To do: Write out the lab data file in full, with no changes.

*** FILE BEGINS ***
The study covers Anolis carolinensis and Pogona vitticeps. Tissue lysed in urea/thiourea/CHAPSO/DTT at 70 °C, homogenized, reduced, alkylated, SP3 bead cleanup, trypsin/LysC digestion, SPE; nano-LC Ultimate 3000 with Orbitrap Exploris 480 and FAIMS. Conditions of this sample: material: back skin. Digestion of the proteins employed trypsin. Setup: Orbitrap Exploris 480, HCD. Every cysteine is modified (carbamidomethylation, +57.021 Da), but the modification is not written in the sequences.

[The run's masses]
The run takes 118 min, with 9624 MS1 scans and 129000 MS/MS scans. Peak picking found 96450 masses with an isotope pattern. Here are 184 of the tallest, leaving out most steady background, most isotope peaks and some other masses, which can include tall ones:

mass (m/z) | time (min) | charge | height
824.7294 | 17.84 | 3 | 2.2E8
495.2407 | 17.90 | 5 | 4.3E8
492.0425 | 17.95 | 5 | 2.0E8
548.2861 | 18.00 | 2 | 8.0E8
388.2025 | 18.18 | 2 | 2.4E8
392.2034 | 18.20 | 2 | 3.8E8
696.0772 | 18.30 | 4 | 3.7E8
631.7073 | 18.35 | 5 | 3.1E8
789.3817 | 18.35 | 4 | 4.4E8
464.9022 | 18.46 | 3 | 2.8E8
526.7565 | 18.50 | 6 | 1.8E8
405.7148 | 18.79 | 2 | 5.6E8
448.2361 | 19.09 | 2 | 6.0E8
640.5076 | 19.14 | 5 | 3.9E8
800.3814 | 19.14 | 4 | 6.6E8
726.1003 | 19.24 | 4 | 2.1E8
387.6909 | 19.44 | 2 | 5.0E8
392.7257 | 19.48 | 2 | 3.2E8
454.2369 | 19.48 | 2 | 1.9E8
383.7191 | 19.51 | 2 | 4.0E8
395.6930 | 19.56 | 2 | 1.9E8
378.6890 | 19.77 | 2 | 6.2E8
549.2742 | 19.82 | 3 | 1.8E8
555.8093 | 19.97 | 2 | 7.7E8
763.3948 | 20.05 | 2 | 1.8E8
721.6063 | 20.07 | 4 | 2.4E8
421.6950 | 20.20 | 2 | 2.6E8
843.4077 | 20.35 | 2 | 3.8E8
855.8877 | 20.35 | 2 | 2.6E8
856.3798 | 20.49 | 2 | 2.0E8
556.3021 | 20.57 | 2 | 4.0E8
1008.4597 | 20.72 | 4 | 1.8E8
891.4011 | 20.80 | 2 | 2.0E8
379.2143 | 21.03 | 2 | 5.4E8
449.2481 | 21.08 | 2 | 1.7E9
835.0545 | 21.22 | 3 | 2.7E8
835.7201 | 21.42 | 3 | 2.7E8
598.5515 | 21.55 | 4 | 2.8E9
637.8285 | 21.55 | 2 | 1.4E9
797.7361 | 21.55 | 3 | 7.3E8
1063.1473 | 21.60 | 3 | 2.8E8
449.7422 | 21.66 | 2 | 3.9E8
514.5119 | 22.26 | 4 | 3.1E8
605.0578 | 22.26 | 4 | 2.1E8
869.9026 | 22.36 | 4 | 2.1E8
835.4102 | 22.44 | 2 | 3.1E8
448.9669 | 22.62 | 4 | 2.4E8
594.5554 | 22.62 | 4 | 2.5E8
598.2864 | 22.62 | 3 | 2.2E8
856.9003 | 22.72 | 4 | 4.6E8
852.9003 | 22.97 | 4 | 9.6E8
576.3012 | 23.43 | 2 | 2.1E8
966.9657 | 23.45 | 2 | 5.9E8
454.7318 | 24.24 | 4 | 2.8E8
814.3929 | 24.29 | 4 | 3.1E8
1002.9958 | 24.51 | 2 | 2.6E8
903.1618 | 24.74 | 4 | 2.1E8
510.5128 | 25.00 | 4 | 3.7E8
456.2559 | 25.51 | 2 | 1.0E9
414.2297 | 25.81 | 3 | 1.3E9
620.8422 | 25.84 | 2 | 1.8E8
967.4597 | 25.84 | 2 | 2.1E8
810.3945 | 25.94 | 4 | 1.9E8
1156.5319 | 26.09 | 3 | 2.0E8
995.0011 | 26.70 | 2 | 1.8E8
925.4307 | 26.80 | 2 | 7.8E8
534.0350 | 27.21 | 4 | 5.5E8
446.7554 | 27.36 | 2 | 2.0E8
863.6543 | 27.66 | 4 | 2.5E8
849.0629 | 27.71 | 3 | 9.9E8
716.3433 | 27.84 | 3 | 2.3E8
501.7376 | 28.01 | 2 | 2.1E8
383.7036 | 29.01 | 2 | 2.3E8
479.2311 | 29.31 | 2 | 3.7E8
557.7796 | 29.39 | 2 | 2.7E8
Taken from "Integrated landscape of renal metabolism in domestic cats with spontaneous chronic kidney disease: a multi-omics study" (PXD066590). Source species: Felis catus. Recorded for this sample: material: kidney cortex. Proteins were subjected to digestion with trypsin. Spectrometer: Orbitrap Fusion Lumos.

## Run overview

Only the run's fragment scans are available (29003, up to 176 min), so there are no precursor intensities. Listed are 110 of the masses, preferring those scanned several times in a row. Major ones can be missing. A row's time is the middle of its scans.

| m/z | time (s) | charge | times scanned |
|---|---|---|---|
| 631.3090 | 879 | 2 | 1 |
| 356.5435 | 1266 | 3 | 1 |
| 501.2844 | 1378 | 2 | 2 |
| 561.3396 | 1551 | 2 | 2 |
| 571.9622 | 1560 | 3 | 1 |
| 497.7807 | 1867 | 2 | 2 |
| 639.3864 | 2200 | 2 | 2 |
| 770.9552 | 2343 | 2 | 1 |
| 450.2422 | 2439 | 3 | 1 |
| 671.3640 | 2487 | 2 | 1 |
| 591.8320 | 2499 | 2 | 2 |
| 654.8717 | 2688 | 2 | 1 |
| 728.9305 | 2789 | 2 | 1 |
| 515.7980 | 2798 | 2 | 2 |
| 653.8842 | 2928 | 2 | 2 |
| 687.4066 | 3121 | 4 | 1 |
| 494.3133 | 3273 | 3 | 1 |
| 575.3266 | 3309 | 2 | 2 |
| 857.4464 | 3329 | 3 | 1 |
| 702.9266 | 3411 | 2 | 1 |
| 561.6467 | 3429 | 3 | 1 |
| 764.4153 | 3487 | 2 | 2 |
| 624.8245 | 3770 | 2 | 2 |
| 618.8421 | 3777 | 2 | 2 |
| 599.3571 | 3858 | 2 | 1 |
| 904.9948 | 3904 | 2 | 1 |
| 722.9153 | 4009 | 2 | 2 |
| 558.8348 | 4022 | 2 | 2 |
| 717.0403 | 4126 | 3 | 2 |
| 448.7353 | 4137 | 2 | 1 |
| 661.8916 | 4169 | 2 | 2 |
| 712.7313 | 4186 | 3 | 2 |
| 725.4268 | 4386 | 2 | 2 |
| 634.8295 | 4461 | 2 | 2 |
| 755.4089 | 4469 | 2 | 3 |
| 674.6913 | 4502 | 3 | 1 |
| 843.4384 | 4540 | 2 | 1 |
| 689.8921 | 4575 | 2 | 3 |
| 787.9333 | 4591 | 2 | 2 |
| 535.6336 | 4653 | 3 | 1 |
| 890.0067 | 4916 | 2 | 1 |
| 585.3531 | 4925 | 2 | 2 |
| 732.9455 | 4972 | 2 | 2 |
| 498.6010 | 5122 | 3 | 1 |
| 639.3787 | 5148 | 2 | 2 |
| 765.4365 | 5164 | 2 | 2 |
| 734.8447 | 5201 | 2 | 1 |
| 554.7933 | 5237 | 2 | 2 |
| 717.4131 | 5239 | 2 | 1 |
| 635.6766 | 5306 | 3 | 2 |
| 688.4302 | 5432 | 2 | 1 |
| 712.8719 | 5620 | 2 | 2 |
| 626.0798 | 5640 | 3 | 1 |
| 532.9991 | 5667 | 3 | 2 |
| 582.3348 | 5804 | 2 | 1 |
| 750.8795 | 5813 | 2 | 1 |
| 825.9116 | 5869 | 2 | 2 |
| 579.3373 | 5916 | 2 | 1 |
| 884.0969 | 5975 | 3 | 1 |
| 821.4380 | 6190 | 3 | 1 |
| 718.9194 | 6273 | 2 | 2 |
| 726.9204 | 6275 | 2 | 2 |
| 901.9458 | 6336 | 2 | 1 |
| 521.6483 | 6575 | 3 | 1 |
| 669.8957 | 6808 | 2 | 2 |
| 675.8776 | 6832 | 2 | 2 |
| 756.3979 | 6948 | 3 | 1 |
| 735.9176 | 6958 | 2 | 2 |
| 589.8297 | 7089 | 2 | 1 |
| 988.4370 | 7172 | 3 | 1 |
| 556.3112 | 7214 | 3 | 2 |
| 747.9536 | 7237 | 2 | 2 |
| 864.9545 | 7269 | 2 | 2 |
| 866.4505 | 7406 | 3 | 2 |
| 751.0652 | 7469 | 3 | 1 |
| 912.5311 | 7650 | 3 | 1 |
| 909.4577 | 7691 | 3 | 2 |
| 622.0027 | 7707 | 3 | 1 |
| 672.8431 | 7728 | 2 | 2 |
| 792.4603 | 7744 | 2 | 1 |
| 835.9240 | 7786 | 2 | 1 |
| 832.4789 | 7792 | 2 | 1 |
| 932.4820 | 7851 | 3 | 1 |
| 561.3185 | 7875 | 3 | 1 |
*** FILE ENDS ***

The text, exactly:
The study covers Anolis carolinensis and Pogona vitticeps. Tissue lysed in urea/thiourea/CHAPSO/DTT at 70 °C, homogenized, reduced, alkylated, SP3 bead cleanup, trypsin/LysC digestion, SPE; nano-LC Ultimate 3000 with Orbitrap Exploris 480 and FAIMS. Conditions of this sample: material: back skin. Digestion of the proteins employed trypsin. Setup: Orbitrap Exploris 480, HCD. Every cysteine is modified (carbamidomethylation, +57.021 Da), but the modification is not written in the sequences.

[The run's masses]
The run takes 118 min, with 9624 MS1 scans and 129000 MS/MS scans. Peak picking found 96450 masses with an isotope pattern. Here are 184 of the tallest, leaving out most steady background, most isotope peaks and some other masses, which can include tall ones:

mass (m/z) | time (min) | charge | height
824.7294 | 17.84 | 3 | 2.2E8
495.2407 | 17.90 | 5 | 4.3E8
492.0425 | 17.95 | 5 | 2.0E8
548.2861 | 18.00 | 2 | 8.0E8
388.2025 | 18.18 | 2 | 2.4E8
392.2034 | 18.20 | 2 | 3.8E8
696.0772 | 18.30 | 4 | 3.7E8
631.7073 | 18.35 | 5 | 3.1E8
789.3817 | 18.35 | 4 | 4.4E8
464.9022 | 18.46 | 3 | 2.8E8
526.7565 | 18.50 | 6 | 1.8E8
405.7148 | 18.79 | 2 | 5.6E8
448.2361 | 19.09 | 2 | 6.0E8
640.5076 | 19.14 | 5 | 3.9E8
800.3814 | 19.14 | 4 | 6.6E8
726.1003 | 19.24 | 4 | 2.1E8
387.6909 | 19.44 | 2 | 5.0E8
392.7257 | 19.48 | 2 | 3.2E8
454.2369 | 19.48 | 2 | 1.9E8
383.7191 | 19.51 | 2 | 4.0E8
395.6930 | 19.56 | 2 | 1.9E8
378.6890 | 19.77 | 2 | 6.2E8
549.2742 | 19.82 | 3 | 1.8E8
555.8093 | 19.97 | 2 | 7.7E8
763.3948 | 20.05 | 2 | 1.8E8
721.6063 | 20.07 | 4 | 2.4E8
421.6950 | 20.20 | 2 | 2.6E8
843.4077 | 20.35 | 2 | 3.8E8
855.8877 | 20.35 | 2 | 2.6E8
856.3798 | 20.49 | 2 | 2.0E8
556.3021 | 20.57 | 2 | 4.0E8
1008.4597 | 20.72 | 4 | 1.8E8
891.4011 | 20.80 | 2 | 2.0E8
379.2143 | 21.03 | 2 | 5.4E8
449.2481 | 21.08 | 2 | 1.7E9
835.0545 | 21.22 | 3 | 2.7E8
835.7201 | 21.42 | 3 | 2.7E8
598.5515 | 21.55 | 4 | 2.8E9
637.8285 | 21.55 | 2 | 1.4E9
797.7361 | 21.55 | 3 | 7.3E8
1063.1473 | 21.60 | 3 | 2.8E8
449.7422 | 21.66 | 2 | 3.9E8
514.5119 | 22.26 | 4 | 3.1E8
605.0578 | 22.26 | 4 | 2.1E8
869.9026 | 22.36 | 4 | 2.1E8
835.4102 | 22.44 | 2 | 3.1E8
448.9669 | 22.62 | 4 | 2.4E8
594.5554 | 22.62 | 4 | 2.5E8
598.2864 | 22.62 | 3 | 2.2E8
856.9003 | 22.72 | 4 | 4.6E8
852.9003 | 22.97 | 4 | 9.6E8
576.3012 | 23.43 | 2 | 2.1E8
966.9657 | 23.45 | 2 | 5.9E8
454.7318 | 24.24 | 4 | 2.8E8
814.3929 | 24.29 | 4 | 3.1E8
1002.9958 | 24.51 | 2 | 2.6E8
903.1618 | 24.74 | 4 | 2.1E8
510.5128 | 25.00 | 4 | 3.7E8
456.2559 | 25.51 | 2 | 1.0E9
414.2297 | 25.81 | 3 | 1.3E9
620.8422 | 25.84 | 2 | 1.8E8
967.4597 | 25.84 | 2 | 2.1E8
810.3945 | 25.94 | 4 | 1.9E8
1156.5319 | 26.09 | 3 | 2.0E8
995.0011 | 26.70 | 2 | 1.8E8
925.4307 | 26.80 | 2 | 7.8E8
534.0350 | 27.21 | 4 | 5.5E8
446.7554 | 27.36 | 2 | 2.0E8
863.6543 | 27.66 | 4 | 2.5E8
849.0629 | 27.71 | 3 | 9.9E8
716.3433 | 27.84 | 3 | 2.3E8
501.7376 | 28.01 | 2 | 2.1E8
383.7036 | 29.01 | 2 | 2.3E8
479.2311 | 29.31 | 2 | 3.7E8
557.7796 | 29.39 | 2 | 2.7E8
Taken from "Integrated landscape of renal metabolism in domestic cats with spontaneous chronic kidney disease: a multi-omics study" (PXD066590). Source species: Felis catus. Recorded for this sample: material: kidney cortex. Proteins were subjected to digestion with trypsin. Spectrometer: Orbitrap Fusion Lumos.

## Run overview

Only the run's fragment scans are available (29003, up to 176 min), so there are no precursor intensities. Listed are 110 of the masses, preferring those scanned several times in a row. Major ones can be missing. A row's time is the middle of its scans.

| m/z | time (s) | charge | times scanned |
|---|---|---|---|
| 631.3090 | 879 | 2 | 1 |
| 356.5435 | 1266 | 3 | 1 |
| 501.2844 | 1378 | 2 | 2 |
| 561.3396 | 1551 | 2 | 2 |
| 571.9622 | 1560 | 3 | 1 |
| 497.7807 | 1867 | 2 | 2 |
| 639.3864 | 2200 | 2 | 2 |
| 770.9552 | 2343 | 2 | 1 |
| 450.2422 | 2439 | 3 | 1 |
| 671.3640 | 2487 | 2 | 1 |
| 591.8320 | 2499 | 2 | 2 |
| 654.8717 | 2688 | 2 | 1 |
| 728.9305 | 2789 | 2 | 1 |
| 515.7980 | 2798 | 2 | 2 |
| 653.8842 | 2928 | 2 | 2 |
| 687.4066 | 3121 | 4 | 1 |
| 494.3133 | 3273 | 3 | 1 |
| 575.3266 | 3309 | 2 | 2 |
| 857.4464 | 3329 | 3 | 1 |
| 702.9266 | 3411 | 2 | 1 |
| 561.6467 | 3429 | 3 | 1 |
| 764.4153 | 3487 | 2 | 2 |
| 624.8245 | 3770 | 2 | 2 |
| 618.8421 | 3777 | 2 | 2 |
| 599.3571 | 3858 | 2 | 1 |
| 904.9948 | 3904 | 2 | 1 |
| 722.9153 | 4009 | 2 | 2 |
| 558.8348 | 4022 | 2 | 2 |
| 717.0403 | 4126 | 3 | 2 |
| 448.7353 | 4137 | 2 | 1 |
| 661.8916 | 4169 | 2 | 2 |
| 712.7313 | 4186 | 3 | 2 |
| 725.4268 | 4386 | 2 | 2 |
| 634.8295 | 4461 | 2 | 2 |
| 755.4089 | 4469 | 2 | 3 |
| 674.6913 | 4502 | 3 | 1 |
| 843.4384 | 4540 | 2 | 1 |
| 689.8921 | 4575 | 2 | 3 |
| 787.9333 | 4591 | 2 | 2 |
| 535.6336 | 4653 | 3 | 1 |
| 890.0067 | 4916 | 2 | 1 |
| 585.3531 | 4925 | 2 | 2 |
| 732.9455 | 4972 | 2 | 2 |
| 498.6010 | 5122 | 3 | 1 |
| 639.3787 | 5148 | 2 | 2 |
| 765.4365 | 5164 | 2 | 2 |
| 734.8447 | 5201 | 2 | 1 |
| 554.7933 | 5237 | 2 | 2 |
| 717.4131 | 5239 | 2 | 1 |
| 635.6766 | 5306 | 3 | 2 |
| 688.4302 | 5432 | 2 | 1 |
| 712.8719 | 5620 | 2 | 2 |
| 626.0798 | 5640 | 3 | 1 |
| 532.9991 | 5667 | 3 | 2 |
| 582.3348 | 5804 | 2 | 1 |
| 750.8795 | 5813 | 2 | 1 |
| 825.9116 | 5869 | 2 | 2 |
| 579.3373 | 5916 | 2 | 1 |
| 884.0969 | 5975 | 3 | 1 |
| 821.4380 | 6190 | 3 | 1 |
| 718.9194 | 6273 | 2 | 2 |
| 726.9204 | 6275 | 2 | 2 |
| 901.9458 | 6336 | 2 | 1 |
| 521.6483 | 6575 | 3 | 1 |
| 669.8957 | 6808 | 2 | 2 |
| 675.8776 | 6832 | 2 | 2 |
| 756.3979 | 6948 | 3 | 1 |
| 735.9176 | 6958 | 2 | 2 |
| 589.8297 | 7089 | 2 | 1 |
| 988.4370 | 7172 | 3 | 1 |
| 556.3112 | 7214 | 3 | 2 |
| 747.9536 | 7237 | 2 | 2 |
| 864.9545 | 7269 | 2 | 2 |
| 866.4505 | 7406 | 3 | 2 |
| 751.0652 | 7469 | 3 | 1 |
| 912.5311 | 7650 | 3 | 1 |
| 909.4577 | 7691 | 3 | 2 |
| 622.0027 | 7707 | 3 | 1 |
| 672.8431 | 7728 | 2 | 2 |
| 792.4603 | 7744 | 2 | 1 |
| 835.9240 | 7786 | 2 | 1 |
| 832.4789 | 7792 | 2 | 1 |
| 932.4820 | 7851 | 3 | 1 |
| 561.3185 | 7875 | 3 | 1 |